Skylight / October 19, 2018 / Faye Savoie.
Skylights let in outdoor light cutting down on both heating and electricity costs. When a skylight is designed and installed properly it can light an entire room provide heat and improve the appearance of your home or business. These are just some of the basic benefits to using skylights; you could even look into utilizing the solar power from your skylights in different ways to live more eco-friendly. No matter what type of home or business ceiling thickness you have there is a skylight design that will work for you. For buildings with thick ceilings attics or multi-storied buildings often utilize tubular skylights. For the layperson the easiest way to describe tubular skylight design is a long tubular channel with a collector at the top and a diffuser at the bottom that will illuminate an area between 75 and 150 square feet per skylight.
A skylight is like a window which has been placed in your roof. It has a frame specially designed to withstand rain and prevent leakage from rain and snow. To maximize a skylights use of natural light to illuminate a room or its passive solar heating potential you will want to take into consideration how a skylight is positioned. Facing north your skylight will provide fairly constant illumination but will not provide a lot of heat. Facing east it will provide the maximum amount of light and solar heat gain in the morning. Facing west your skylight provides afternoon sunlight as well as heat gain. A skylight facing south provides the greatest potential for winter passive solar heat gain than any other location but will often allow unwanted heat gain in the summer.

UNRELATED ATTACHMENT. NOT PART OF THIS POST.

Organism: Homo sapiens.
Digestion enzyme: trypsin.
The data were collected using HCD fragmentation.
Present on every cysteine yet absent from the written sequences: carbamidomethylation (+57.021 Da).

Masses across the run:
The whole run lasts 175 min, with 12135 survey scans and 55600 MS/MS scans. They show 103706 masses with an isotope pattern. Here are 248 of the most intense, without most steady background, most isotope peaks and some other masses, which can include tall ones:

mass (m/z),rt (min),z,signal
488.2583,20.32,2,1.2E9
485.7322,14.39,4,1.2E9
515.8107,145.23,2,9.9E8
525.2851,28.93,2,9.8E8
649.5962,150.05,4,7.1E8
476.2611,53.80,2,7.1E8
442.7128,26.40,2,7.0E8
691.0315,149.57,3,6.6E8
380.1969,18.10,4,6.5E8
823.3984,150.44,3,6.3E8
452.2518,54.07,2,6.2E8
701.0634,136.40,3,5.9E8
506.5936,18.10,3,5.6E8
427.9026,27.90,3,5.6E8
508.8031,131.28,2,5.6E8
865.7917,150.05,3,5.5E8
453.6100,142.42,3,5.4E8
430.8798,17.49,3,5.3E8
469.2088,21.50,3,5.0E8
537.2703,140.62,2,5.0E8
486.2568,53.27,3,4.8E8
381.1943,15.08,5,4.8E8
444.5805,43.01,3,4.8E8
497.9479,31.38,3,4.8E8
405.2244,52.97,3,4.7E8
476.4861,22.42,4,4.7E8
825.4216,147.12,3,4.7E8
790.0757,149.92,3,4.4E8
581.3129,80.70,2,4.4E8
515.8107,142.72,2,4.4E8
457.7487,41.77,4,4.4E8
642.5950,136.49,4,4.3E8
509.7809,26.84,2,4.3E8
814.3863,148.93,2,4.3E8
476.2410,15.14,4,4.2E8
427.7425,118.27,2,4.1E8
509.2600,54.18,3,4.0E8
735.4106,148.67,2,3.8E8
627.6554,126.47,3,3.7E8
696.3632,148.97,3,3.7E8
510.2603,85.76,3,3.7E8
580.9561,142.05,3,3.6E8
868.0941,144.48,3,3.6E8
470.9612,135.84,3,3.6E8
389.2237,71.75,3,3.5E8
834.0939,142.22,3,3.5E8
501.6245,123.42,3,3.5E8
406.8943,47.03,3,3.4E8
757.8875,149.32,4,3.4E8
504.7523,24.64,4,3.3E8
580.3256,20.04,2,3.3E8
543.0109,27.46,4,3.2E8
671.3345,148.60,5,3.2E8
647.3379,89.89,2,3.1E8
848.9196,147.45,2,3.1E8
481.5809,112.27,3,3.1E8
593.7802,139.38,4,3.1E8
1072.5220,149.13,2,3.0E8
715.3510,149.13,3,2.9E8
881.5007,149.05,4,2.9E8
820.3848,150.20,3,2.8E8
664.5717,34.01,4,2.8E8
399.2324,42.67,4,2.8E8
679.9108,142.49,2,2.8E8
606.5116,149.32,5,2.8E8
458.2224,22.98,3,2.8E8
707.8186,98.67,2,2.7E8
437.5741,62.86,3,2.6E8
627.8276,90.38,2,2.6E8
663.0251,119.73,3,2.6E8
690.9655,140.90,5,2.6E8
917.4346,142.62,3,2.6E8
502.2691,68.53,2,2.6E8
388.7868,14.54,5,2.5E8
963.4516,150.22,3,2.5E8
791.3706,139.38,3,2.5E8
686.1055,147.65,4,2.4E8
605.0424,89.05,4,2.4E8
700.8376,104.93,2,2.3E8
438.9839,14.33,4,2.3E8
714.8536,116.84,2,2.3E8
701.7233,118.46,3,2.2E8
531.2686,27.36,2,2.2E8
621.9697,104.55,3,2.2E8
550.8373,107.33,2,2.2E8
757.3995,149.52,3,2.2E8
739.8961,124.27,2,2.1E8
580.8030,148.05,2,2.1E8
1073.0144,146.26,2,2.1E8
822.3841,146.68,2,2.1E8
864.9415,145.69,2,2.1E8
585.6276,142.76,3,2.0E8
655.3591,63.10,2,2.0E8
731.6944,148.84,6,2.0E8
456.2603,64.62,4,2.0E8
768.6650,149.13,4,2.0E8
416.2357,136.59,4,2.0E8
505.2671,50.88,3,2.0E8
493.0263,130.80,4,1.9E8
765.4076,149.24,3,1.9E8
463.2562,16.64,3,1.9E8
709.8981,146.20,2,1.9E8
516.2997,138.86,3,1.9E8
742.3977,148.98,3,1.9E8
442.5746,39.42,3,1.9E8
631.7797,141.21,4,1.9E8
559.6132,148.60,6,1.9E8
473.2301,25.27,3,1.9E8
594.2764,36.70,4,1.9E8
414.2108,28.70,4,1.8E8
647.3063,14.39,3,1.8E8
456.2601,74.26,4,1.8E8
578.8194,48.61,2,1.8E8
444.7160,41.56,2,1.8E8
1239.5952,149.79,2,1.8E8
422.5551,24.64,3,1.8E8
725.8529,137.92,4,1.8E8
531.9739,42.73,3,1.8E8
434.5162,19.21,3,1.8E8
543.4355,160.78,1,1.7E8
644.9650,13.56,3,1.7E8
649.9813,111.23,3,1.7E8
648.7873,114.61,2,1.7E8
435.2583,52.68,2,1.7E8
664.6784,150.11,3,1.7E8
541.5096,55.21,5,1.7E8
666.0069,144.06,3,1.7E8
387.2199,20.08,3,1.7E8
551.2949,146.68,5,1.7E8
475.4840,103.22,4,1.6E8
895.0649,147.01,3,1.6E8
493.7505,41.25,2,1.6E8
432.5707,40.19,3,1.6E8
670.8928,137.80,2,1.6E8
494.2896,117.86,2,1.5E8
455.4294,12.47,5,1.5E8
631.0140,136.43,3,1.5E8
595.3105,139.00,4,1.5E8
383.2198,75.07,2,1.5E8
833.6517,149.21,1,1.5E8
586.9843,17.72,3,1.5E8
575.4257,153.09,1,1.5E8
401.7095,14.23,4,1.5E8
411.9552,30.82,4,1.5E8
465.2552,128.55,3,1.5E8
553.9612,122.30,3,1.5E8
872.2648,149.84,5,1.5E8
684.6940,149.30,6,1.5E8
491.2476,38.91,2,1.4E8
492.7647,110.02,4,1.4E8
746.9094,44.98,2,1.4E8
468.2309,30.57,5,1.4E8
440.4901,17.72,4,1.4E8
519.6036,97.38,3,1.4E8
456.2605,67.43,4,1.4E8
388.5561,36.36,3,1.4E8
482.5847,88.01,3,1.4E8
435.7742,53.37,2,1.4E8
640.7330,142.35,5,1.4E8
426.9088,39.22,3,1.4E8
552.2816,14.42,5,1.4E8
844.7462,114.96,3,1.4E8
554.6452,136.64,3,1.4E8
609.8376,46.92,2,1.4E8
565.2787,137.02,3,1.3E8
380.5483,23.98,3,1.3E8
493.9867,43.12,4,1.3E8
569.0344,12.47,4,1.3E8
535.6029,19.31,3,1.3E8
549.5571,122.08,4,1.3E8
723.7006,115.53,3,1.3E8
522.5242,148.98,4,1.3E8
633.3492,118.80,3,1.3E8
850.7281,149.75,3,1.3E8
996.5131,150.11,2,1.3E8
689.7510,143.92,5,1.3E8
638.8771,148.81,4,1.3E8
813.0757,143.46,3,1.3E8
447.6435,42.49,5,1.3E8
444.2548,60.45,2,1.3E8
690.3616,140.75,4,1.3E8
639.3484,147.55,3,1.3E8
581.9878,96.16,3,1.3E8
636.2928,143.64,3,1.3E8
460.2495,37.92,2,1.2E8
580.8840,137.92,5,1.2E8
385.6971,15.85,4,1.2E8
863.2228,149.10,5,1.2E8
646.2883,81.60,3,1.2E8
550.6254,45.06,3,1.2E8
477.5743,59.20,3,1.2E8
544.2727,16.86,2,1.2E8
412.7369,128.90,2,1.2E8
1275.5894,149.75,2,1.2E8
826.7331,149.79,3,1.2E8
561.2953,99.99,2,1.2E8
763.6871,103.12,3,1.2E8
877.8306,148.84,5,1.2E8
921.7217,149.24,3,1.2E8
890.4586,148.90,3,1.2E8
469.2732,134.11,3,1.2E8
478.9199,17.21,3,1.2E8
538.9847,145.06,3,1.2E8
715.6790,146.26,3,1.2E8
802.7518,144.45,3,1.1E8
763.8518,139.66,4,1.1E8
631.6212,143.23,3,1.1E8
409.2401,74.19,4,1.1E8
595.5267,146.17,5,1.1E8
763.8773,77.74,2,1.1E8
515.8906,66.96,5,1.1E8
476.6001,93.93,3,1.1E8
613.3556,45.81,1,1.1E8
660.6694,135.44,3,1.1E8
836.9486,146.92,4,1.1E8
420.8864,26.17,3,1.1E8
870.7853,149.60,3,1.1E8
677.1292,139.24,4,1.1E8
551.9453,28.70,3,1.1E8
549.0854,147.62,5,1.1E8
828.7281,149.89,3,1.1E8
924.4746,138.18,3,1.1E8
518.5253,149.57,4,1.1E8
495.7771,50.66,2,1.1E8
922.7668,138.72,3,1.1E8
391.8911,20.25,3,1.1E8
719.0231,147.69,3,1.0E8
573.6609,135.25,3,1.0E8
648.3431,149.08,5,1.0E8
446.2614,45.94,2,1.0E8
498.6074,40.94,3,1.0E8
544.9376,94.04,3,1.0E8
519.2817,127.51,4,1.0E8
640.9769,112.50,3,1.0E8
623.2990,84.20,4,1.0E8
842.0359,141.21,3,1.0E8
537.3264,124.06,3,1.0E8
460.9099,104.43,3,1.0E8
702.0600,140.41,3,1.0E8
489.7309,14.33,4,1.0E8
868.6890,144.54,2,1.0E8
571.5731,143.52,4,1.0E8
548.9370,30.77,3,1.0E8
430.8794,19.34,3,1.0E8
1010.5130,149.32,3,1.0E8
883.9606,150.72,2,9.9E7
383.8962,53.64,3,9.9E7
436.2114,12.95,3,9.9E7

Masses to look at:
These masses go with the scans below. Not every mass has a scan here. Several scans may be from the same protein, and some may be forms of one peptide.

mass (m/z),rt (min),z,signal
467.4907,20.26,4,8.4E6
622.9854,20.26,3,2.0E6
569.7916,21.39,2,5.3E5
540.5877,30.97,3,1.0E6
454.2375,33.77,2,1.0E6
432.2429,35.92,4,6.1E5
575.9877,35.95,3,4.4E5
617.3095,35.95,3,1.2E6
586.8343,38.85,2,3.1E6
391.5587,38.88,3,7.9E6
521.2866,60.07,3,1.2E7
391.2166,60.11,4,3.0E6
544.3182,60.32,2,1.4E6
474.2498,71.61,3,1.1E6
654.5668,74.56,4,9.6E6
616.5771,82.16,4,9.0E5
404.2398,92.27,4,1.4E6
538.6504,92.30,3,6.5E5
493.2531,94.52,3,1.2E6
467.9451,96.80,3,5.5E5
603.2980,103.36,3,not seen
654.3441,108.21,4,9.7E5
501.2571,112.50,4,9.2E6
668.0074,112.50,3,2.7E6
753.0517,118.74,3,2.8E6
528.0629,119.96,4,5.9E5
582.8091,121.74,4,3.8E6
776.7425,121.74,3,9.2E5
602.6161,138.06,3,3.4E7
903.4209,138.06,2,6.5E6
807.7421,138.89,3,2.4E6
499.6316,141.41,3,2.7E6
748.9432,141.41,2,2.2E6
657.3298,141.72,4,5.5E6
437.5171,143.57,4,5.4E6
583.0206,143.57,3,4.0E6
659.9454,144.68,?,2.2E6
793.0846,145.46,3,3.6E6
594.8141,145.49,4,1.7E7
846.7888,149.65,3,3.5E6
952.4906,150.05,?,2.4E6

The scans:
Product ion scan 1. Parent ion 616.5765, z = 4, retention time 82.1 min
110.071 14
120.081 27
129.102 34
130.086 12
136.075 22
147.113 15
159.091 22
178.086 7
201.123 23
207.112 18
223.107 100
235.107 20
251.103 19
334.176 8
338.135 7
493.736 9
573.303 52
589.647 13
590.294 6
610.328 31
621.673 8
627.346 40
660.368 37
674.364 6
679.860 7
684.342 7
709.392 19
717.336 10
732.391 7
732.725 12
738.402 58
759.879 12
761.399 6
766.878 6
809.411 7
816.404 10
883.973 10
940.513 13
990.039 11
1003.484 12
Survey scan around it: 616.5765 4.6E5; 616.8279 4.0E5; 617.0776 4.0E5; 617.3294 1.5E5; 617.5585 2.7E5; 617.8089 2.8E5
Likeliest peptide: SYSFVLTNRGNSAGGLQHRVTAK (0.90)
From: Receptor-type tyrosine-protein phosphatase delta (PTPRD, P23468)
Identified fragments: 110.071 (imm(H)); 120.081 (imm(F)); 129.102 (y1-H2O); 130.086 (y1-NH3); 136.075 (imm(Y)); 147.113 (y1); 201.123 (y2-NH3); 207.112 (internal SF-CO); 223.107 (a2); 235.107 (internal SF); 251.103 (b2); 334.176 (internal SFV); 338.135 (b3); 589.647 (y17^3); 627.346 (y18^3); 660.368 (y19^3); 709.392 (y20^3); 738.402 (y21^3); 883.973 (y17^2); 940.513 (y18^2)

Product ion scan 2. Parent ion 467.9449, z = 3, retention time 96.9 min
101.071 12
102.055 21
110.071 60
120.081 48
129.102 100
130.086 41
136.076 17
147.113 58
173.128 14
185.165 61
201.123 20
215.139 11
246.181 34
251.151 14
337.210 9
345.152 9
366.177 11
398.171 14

Another modern option is to have a replacement skylight with double panes of glass with a layer of argon gas infused in between the panes. New features and options make getting a replacement skylight a more viable option than just shingling over the old one. Remote controls make it possible to open and close a skylight on a whim rather than having to clamber about on ladders. Some skylights can also come with rain sensors so they will close the moment they feel raindrops or too much moisture. These options allow the skylight to vent the house while also protecting it against damage.
Before installing a skylight in your home you need to carefully evaluate what type of skylight will work best for you considering your specific requirements and how to install it in a way that it improves your homes energy efficiency. Its a sensible idea to evaluate the energy performance ratings of skylights based on the climate that you live in and the architectural design of your home. In the U.S. you can find labeled energy-efficient skylights which tell you the minimum energy performance rating criteria by climate. The physical dimensions of the skylight also greatly affect the lux level and temperature of the space it is being used for.